Interview: Caroline B. Cooney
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Caroline B. Cooney has a published author for over 3 decades. Caroline's first published novel, Safe as the Grave, was released in 1979. She has been writing steadily ever since, securing a place in libraries, bookstores, and homes. As of 2012, she's released over seventy books. If you've followed her since her early career, you'll recall Twenty Pageants Later and Among Friends. Perhaps you've read her action-packed stories like Flight 116 Is Down! Maybe you picked up her spooky The Vampire's Promise trilogy or the Christina books when they were republished.
For many, the Cooney book that they'll never forget is The Face on the Milk Carton, which introduced readers to Janie, a teenager who realizes she was kidnapped as a child. The success of that book led to a sequel, Whatever Happened to Janie? Then came The Voice on the Radio and What Janie Found, following the protagonist's story through the rest of her high school career. In 2012, the author released a short eBook entitled What Janie Saw. In January 2013, her story will finally be resolved with the publication of the final book in the line, Janie Face to Face.
I recently interviewed Caroline, and we spoke of Janie, Pilgrims, Egyptian queens, and everything in-between. We hope you enjoy the interview!
The first Janie novel, The Face on the Milk Carton, was made into a TV movie starring the fantastic Kellie Martin. How involved were you in the production? As a screenwriter and an actress myself, I know you don't always have a choice in the matter.
I had nothing whatsoever to do with the movie! People find this difficult to fathom, but the book author is not often part of the film script or the filming. I had a movie party, though - the cable company wired my whole house temporarily; neighbors brought their televisions; we borrowed chairs; we had people in every room; the caterer served during the movie; everybody cheered during the credits! Such fun.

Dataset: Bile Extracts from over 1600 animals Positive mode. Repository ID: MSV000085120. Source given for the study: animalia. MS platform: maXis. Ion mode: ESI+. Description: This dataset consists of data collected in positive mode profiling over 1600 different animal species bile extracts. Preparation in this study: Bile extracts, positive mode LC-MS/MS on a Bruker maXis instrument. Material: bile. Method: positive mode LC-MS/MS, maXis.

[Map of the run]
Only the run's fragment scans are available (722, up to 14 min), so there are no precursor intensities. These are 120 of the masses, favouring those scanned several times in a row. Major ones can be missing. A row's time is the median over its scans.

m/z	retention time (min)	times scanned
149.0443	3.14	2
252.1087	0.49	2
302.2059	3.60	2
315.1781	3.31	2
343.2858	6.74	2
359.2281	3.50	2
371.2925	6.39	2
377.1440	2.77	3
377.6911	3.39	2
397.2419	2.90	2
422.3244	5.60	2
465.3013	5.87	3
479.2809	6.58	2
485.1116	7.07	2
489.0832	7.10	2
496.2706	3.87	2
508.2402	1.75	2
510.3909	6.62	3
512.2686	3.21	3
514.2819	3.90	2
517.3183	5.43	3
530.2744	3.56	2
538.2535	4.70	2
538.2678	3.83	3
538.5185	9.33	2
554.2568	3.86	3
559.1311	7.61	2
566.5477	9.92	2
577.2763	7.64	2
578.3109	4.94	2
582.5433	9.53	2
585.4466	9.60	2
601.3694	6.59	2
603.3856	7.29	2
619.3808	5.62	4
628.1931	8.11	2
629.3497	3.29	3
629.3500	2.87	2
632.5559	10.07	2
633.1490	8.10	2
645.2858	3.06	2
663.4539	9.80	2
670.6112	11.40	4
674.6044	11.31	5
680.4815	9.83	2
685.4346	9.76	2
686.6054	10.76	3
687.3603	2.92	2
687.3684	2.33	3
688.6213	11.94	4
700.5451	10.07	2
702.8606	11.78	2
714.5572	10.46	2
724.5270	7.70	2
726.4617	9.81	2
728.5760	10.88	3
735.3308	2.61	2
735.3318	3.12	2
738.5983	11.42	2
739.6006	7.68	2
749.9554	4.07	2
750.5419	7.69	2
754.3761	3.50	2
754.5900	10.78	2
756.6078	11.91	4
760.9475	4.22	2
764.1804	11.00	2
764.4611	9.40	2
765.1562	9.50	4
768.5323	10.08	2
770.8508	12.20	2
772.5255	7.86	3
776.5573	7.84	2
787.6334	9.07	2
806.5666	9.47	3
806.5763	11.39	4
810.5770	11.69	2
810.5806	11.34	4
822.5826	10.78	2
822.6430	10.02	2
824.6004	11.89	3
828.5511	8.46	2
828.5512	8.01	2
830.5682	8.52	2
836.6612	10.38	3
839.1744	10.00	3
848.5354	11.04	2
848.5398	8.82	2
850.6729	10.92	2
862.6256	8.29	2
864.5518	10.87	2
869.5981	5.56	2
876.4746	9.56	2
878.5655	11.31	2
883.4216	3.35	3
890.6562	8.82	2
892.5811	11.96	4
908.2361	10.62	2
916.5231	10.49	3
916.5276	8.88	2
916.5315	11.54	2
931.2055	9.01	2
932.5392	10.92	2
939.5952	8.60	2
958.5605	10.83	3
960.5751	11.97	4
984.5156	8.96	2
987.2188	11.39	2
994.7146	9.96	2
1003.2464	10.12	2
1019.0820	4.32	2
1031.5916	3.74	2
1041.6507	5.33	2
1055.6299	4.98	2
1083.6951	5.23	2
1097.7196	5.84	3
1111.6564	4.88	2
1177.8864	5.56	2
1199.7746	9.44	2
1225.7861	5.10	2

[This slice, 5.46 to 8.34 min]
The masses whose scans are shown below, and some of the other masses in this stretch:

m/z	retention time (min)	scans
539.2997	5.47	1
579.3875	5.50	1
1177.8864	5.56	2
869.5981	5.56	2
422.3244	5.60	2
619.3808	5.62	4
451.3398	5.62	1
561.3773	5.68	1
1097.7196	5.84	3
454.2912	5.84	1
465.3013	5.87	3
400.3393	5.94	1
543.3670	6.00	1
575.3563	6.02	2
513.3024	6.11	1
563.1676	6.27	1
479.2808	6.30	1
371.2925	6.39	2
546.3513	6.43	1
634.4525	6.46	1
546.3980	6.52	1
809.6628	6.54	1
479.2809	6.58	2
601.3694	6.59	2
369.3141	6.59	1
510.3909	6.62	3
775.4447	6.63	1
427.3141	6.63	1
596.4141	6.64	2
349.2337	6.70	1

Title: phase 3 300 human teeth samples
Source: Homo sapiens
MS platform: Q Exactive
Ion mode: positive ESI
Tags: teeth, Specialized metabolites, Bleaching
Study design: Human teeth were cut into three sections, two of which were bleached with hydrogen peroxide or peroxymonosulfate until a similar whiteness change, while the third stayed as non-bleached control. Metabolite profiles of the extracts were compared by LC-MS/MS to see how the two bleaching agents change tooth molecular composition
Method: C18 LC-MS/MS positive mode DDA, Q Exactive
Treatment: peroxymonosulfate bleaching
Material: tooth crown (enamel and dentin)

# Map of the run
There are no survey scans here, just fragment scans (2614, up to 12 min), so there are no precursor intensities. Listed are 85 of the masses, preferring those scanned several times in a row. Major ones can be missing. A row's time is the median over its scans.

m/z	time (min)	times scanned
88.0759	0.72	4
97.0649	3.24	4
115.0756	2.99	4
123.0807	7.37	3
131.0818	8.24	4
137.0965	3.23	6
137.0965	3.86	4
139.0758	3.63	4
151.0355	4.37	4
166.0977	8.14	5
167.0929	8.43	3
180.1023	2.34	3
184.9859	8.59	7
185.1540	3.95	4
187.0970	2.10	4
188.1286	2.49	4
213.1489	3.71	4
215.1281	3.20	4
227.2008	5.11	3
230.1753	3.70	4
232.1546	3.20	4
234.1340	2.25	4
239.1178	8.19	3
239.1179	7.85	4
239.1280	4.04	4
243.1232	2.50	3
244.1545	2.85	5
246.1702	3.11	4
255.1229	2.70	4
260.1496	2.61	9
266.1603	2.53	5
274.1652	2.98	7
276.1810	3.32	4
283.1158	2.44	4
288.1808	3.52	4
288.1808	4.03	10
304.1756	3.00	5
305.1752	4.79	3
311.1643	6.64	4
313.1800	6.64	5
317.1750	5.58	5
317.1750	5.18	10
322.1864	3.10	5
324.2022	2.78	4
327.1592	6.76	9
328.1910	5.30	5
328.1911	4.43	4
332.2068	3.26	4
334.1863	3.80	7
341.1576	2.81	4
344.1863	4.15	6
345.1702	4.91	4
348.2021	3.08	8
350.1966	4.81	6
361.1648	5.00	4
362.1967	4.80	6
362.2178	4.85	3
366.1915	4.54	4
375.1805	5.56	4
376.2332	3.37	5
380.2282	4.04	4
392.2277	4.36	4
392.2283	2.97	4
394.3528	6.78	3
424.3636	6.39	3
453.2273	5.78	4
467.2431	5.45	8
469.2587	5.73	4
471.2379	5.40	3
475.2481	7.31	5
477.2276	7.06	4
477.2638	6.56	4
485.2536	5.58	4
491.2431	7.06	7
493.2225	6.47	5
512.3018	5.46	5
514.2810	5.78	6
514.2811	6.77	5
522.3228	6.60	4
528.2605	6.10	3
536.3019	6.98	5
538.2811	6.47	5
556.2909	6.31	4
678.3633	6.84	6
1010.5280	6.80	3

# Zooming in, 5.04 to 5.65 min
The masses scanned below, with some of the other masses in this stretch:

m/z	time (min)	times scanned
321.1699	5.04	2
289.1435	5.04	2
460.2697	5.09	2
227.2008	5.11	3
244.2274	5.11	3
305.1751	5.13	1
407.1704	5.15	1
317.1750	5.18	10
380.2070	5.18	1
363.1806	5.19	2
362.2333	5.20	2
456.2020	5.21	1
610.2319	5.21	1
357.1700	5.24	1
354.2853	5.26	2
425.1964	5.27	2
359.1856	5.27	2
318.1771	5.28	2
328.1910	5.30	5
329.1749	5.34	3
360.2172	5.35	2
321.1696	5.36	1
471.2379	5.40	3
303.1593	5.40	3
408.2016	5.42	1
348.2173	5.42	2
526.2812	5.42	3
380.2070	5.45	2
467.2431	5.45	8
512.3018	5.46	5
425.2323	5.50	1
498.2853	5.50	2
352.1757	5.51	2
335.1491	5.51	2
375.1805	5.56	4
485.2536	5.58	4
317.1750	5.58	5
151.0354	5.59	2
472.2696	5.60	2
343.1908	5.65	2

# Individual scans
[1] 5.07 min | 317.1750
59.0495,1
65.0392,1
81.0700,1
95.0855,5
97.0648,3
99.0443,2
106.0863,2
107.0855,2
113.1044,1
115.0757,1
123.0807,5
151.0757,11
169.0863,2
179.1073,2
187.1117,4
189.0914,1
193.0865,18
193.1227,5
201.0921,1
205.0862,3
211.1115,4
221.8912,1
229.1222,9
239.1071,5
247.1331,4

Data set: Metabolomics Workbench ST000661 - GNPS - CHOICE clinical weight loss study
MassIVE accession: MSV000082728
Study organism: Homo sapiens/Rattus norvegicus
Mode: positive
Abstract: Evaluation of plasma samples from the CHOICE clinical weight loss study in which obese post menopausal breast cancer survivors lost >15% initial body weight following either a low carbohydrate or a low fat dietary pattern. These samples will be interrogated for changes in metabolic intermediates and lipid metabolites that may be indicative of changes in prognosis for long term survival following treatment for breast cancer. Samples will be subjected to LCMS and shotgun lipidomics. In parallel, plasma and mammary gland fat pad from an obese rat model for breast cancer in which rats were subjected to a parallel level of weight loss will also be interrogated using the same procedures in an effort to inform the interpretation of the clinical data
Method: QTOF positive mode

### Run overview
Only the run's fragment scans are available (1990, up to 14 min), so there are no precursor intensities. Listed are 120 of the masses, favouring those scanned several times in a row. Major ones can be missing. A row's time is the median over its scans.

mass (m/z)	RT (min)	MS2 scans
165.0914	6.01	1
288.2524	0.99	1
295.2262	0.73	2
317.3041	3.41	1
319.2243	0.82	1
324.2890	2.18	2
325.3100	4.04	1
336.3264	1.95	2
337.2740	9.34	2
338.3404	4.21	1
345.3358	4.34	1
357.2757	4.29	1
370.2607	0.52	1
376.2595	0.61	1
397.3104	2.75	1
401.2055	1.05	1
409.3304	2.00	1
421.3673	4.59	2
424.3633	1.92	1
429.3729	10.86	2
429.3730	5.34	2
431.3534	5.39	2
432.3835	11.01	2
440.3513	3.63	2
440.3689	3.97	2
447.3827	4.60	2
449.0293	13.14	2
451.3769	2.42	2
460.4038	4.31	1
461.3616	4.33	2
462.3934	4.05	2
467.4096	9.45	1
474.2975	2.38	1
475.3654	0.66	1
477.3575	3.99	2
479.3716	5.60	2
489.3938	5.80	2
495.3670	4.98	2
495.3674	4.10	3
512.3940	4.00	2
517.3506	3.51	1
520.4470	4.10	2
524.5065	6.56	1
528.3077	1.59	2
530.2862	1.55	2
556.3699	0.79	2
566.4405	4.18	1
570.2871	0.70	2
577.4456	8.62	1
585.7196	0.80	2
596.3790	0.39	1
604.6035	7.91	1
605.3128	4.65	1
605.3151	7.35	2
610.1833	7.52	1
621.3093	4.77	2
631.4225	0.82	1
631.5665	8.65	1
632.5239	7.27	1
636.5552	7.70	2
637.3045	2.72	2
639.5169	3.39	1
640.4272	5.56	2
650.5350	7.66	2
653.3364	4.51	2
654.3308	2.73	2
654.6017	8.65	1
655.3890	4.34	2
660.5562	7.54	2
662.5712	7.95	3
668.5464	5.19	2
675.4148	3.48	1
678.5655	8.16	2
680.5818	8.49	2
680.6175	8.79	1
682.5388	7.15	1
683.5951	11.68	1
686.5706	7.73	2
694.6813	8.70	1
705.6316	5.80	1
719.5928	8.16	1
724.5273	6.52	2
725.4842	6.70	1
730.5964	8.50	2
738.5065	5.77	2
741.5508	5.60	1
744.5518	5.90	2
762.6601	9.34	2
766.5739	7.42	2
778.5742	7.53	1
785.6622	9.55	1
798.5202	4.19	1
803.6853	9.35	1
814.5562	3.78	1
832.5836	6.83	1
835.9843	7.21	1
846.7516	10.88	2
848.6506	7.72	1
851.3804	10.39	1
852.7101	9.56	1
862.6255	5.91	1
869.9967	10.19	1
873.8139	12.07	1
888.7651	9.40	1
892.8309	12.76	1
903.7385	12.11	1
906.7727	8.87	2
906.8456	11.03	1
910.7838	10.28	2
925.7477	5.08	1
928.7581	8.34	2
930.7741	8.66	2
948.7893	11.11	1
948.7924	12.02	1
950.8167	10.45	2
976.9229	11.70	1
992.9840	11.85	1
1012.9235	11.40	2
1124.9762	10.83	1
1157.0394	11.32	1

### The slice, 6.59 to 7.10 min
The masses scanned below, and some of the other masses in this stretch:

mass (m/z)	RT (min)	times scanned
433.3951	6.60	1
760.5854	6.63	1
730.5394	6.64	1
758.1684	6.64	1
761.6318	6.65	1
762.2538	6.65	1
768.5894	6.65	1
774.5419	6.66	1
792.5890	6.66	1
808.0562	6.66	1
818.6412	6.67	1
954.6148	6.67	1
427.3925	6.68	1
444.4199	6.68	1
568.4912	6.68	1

When you were a child, a librarian handed you the novel The Lost Queen of Egypt by Lucile Morrison, and, because you loved it too much to part with it, she allowed you to keep it. Do you still have it?
I still have it.
What was it about the book that struck you so deeply?
That book gave me a lifelong passion for ancient civilizations on the Mediterranean - Greek and Roman, mostly. I studied Latin and Greek for years. I even managed a semester of hieroglyphs - an astonishing written language way beyond my abilities, but loads of fun.
What was the first manuscript you ever completed?
My first eight books were never published.
How did you get your book deal for Safe as the Grave?
When I wrote Safe as the Grave, I just mailed it in to a children's publisher I thought would like it. I had low expectations since nobody had wanted the first eight! But this one succeeded. That method doesn't happen often now; publishers can't handle the volume of submissions.
Considering your early works - Among Friends, Family Reunion, Twenty Pageants Later, that era - do you have any sentimental favorites?
I love them all! Among Friends is still a joy to me, because friends are crucial to a good life, and one must also be a friend to have them.
Well put. Tell me about your forthcoming Mayflower story.
The Pilgrim story begins in 1607 when a handful of radical Christians are so persecuted that they must flee England or face prison. The families try twice to get out of the country and are caught each time. I had no idea how much suffering and sacrifice those children faced just to get to Holland. The drama in Holland is no less. The decision to leave for a New World, sailing in a little splinter of a boat to reach a wilderness where they will be utterly alone, is the most exciting story I have ever researched and the most exciting I have ever written.
What about writing makes you happiest?
Writing is work and I love work. I love how an amorphous thought, paragraph by paragraph, turns into a thriller or a mystery. I love going back and chiseling yesterday's writing into something better. I love waking up in the middle of the night, struck by a new thought, and racing to the computer.
Attention trivia buffs: Bonus CBC facts below!
- The screenplay of The Face on the Milk Carton was written by Nancy Isaak.
- Book series such as Cherry Ames and Sue Barton inspired Caroline to attend nursing school. "Who knew that if you became a nurse, you dealt with sick people?" Caroline said to me. "Certainly those books never implied such a thing."
Visit Caroline B. Cooney's website, which includes a comprehensive list of her novels.
Which of Caroline B. Cooney's books are your favorites? Leave a comment below!